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Protecting Nations- How to Secure a Nation as Smart Cities Grow
By Stephen Brennan, Senior Vice President, Cyber Network Defence, DarkMatter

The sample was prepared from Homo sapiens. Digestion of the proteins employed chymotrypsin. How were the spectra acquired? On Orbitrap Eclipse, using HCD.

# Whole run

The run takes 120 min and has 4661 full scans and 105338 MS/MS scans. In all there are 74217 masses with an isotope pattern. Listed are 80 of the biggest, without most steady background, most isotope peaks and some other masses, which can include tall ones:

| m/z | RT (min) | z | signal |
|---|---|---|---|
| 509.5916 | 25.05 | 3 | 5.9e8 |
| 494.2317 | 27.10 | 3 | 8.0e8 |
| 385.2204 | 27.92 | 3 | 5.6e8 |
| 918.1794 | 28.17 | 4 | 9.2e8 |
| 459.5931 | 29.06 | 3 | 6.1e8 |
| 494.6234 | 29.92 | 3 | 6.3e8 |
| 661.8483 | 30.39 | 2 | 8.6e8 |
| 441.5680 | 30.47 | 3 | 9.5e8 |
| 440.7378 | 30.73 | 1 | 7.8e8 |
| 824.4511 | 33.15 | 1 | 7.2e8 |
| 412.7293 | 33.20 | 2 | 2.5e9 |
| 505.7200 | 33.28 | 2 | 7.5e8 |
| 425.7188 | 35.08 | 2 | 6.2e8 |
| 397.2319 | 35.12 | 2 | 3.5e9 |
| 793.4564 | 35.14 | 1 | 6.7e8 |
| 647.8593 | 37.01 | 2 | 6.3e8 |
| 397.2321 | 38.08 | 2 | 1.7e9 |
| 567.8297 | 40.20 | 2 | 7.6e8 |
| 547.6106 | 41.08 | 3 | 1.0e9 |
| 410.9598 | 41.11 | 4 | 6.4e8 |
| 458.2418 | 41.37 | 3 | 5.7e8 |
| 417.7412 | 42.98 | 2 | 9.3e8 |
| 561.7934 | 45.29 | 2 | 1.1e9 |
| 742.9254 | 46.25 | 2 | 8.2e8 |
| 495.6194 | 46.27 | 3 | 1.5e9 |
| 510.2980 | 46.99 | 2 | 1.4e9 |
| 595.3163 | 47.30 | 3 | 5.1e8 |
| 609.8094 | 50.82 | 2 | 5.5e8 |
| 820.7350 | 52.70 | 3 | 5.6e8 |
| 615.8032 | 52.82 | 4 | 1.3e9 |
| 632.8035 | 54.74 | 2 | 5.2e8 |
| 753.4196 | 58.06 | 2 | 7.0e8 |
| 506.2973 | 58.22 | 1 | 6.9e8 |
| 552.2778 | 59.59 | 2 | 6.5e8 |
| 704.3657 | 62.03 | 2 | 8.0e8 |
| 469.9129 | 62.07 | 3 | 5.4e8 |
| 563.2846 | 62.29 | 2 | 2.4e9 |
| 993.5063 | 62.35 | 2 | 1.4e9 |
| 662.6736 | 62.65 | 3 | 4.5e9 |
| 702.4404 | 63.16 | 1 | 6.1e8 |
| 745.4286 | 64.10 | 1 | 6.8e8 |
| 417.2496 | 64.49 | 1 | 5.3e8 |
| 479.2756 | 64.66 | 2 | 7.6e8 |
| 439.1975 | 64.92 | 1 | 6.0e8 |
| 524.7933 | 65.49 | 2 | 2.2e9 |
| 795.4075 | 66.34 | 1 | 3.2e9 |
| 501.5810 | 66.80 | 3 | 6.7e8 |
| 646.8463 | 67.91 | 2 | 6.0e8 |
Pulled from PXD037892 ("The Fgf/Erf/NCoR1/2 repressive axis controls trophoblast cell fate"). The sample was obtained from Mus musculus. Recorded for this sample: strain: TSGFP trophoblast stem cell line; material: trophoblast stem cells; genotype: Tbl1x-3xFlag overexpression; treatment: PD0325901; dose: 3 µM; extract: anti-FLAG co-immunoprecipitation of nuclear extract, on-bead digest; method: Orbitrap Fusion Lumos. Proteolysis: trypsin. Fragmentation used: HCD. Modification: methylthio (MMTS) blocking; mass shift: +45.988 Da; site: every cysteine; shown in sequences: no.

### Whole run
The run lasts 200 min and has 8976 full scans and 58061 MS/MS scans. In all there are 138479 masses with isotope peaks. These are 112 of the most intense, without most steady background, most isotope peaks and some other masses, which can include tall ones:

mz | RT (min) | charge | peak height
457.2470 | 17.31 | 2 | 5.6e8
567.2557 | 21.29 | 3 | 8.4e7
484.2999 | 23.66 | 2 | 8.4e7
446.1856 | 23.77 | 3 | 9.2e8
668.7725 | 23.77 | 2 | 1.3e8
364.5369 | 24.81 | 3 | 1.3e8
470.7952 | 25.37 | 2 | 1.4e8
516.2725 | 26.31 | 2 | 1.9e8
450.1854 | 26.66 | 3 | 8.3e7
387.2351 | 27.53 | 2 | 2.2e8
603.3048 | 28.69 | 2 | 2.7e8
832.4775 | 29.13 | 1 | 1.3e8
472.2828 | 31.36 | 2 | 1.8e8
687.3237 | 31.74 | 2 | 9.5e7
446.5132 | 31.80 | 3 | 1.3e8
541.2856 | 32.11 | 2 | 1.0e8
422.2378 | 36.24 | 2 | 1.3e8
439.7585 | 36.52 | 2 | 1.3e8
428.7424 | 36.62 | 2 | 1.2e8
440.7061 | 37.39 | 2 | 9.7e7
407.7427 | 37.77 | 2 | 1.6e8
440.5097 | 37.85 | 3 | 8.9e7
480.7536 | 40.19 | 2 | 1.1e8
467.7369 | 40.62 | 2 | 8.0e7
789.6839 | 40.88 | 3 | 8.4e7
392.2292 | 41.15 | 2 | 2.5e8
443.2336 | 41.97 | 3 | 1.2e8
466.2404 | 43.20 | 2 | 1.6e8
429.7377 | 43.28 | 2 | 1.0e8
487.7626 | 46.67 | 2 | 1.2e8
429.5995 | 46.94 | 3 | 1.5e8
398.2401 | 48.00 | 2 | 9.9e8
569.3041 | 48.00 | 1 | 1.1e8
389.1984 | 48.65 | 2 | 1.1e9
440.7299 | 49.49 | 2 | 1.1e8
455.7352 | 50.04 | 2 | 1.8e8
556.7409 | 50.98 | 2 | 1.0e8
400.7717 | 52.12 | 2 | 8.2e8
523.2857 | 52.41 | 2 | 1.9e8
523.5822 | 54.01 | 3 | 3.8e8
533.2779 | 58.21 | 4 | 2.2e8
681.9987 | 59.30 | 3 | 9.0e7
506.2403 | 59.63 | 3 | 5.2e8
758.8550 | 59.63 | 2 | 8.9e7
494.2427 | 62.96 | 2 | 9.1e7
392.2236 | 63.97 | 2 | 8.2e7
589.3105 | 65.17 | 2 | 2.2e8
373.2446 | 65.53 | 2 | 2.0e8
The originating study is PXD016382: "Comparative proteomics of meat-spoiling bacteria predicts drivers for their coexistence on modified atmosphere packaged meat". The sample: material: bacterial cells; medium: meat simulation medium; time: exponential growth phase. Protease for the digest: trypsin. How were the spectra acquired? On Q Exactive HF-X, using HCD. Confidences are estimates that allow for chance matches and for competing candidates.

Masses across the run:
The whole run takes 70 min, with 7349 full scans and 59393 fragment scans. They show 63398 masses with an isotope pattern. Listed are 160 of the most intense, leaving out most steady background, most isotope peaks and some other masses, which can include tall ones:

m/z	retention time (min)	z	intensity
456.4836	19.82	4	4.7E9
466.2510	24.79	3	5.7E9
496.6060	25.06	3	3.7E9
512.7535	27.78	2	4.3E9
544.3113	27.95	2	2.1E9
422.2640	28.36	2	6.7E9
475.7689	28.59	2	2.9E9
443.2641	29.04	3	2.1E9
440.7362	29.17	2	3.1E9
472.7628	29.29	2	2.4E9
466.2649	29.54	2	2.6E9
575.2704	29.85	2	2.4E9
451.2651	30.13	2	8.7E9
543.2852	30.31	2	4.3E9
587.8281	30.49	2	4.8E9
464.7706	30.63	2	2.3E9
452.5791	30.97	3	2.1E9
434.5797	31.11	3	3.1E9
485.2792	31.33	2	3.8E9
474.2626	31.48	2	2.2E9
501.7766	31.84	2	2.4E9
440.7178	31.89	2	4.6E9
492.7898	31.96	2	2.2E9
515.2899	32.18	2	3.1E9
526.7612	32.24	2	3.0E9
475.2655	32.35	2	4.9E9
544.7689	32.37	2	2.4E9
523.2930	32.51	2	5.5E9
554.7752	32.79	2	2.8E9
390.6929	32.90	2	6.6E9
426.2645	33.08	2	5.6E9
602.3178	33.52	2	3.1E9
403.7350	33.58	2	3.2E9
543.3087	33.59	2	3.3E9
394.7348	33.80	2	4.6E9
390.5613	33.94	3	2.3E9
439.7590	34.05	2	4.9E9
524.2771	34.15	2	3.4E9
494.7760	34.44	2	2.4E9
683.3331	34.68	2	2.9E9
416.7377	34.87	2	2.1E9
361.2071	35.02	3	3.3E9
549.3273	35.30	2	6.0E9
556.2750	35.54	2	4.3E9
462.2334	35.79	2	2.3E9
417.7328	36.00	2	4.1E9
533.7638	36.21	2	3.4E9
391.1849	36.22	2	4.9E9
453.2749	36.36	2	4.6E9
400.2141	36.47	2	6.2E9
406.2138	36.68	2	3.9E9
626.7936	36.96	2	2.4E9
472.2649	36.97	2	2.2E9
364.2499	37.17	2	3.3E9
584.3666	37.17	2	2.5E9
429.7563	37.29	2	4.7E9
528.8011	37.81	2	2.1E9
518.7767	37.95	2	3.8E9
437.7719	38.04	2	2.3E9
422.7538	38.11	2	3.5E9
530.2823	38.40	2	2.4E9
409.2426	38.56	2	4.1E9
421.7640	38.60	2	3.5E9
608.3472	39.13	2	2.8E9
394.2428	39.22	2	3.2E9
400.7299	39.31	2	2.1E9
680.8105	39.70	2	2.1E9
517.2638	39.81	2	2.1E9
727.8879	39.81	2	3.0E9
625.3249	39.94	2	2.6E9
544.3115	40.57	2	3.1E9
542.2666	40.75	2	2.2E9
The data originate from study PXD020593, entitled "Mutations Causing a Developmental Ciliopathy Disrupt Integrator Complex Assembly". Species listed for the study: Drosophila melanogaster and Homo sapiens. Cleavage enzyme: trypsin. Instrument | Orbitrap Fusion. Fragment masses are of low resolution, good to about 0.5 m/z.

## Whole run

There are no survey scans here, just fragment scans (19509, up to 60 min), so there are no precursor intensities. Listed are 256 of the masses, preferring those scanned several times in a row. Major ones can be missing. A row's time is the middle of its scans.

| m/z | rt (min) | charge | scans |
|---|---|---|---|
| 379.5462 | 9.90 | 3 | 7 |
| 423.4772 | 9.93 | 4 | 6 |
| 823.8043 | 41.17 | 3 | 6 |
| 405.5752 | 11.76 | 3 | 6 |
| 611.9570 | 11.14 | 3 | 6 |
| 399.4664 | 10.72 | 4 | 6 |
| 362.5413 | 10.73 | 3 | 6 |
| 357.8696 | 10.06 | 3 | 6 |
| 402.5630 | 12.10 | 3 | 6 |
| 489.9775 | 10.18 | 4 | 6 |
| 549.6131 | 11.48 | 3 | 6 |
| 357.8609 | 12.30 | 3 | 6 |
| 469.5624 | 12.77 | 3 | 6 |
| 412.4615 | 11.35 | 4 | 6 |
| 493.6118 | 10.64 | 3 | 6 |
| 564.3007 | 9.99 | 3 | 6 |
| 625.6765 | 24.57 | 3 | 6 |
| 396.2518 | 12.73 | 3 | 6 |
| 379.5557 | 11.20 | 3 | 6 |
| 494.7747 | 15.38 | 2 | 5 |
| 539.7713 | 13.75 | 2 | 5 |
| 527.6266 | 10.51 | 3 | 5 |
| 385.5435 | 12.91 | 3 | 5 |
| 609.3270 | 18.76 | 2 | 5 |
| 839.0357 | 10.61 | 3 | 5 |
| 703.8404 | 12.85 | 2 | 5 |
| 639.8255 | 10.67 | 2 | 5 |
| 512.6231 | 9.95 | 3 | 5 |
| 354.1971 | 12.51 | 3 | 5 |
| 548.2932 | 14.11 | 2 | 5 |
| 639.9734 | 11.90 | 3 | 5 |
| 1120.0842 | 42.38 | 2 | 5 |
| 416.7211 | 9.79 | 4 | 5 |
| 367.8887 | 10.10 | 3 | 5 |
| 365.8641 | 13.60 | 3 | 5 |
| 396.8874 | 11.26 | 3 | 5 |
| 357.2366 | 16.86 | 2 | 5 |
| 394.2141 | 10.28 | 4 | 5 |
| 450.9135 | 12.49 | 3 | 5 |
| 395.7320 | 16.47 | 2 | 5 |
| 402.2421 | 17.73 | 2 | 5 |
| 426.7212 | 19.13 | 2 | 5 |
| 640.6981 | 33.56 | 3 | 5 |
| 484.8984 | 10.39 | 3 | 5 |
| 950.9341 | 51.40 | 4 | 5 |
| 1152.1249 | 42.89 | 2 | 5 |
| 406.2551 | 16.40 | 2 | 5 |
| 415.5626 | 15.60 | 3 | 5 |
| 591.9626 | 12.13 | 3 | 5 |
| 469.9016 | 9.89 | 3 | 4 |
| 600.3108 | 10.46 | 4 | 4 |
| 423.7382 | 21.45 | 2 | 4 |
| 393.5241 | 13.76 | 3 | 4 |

The growing array of state and non-state sponsored actors who are compromising, stealing, changing or destroying information is increasingly blurred, potentially causing critical disruptions to information systems. The distinction between traditional threat actors—hackers, terrorists, organised criminal networks, industrial spies and foreign intelligence services—is also becoming more difficult to differentiate. A nation’s approach to cyber security is contained within its Cyber Security Strategy. The aim of the strategy is to promote a secure, resilient and trusted electronic operating environment that supports national security and maximises the benefits of the digital economy. The objectives of a cyber security strategy are that: •All citizens become aware of cyber risks, secure their computers and take steps to protect their identities, privacy and finances online. •Businesses operate secure and resilient information and communications technologies to protect the integrity of their own operations and the identity and privacy of their customers. •The Government ensures its information and communications technologies are secure and resilient. The core principles established as best practice to meet these goals include: National leadership: The scale and complexity of the cyber security challenge requires strong national leadership. Shared responsibilities: All users, in enjoying the benefits of information and communications technologies, should take reasonable steps to secure their own systems, exercise care in the communication and storage of sensitive information, and have an obligation to respect the information and systems of other users. Strategic partnerships: In light of these shared responsibilities, a partnership approach to cyber security across all governments, the private sector and the broader local and international community is essential. Active international engagement: Given the transnational nature of the internet, in which effective cyber security requires coordinated global action, corporates and individuals must adopt an active, multi-layered approach to international engagement on cyber security. Risk management: Today’s current threat landscape is truly global where all internet-connected systems are potentially vulnerable and where cyber attacks are difficult to detect, there is no such thing as absolute cyber security. It is imperative that we apply a risk-based approach to assessing, prioritising and resourcing cyber security activities backed up by the trusted ability to validate. Protecting national values: Successful next generation communities and economies must pursue cyber security policies that enhance individual and collective security while preserving fundamental values and freedoms. Maintaining this balance is a continuing challenge for all modern economies seeking to meet the complex cyber security challenges of the future.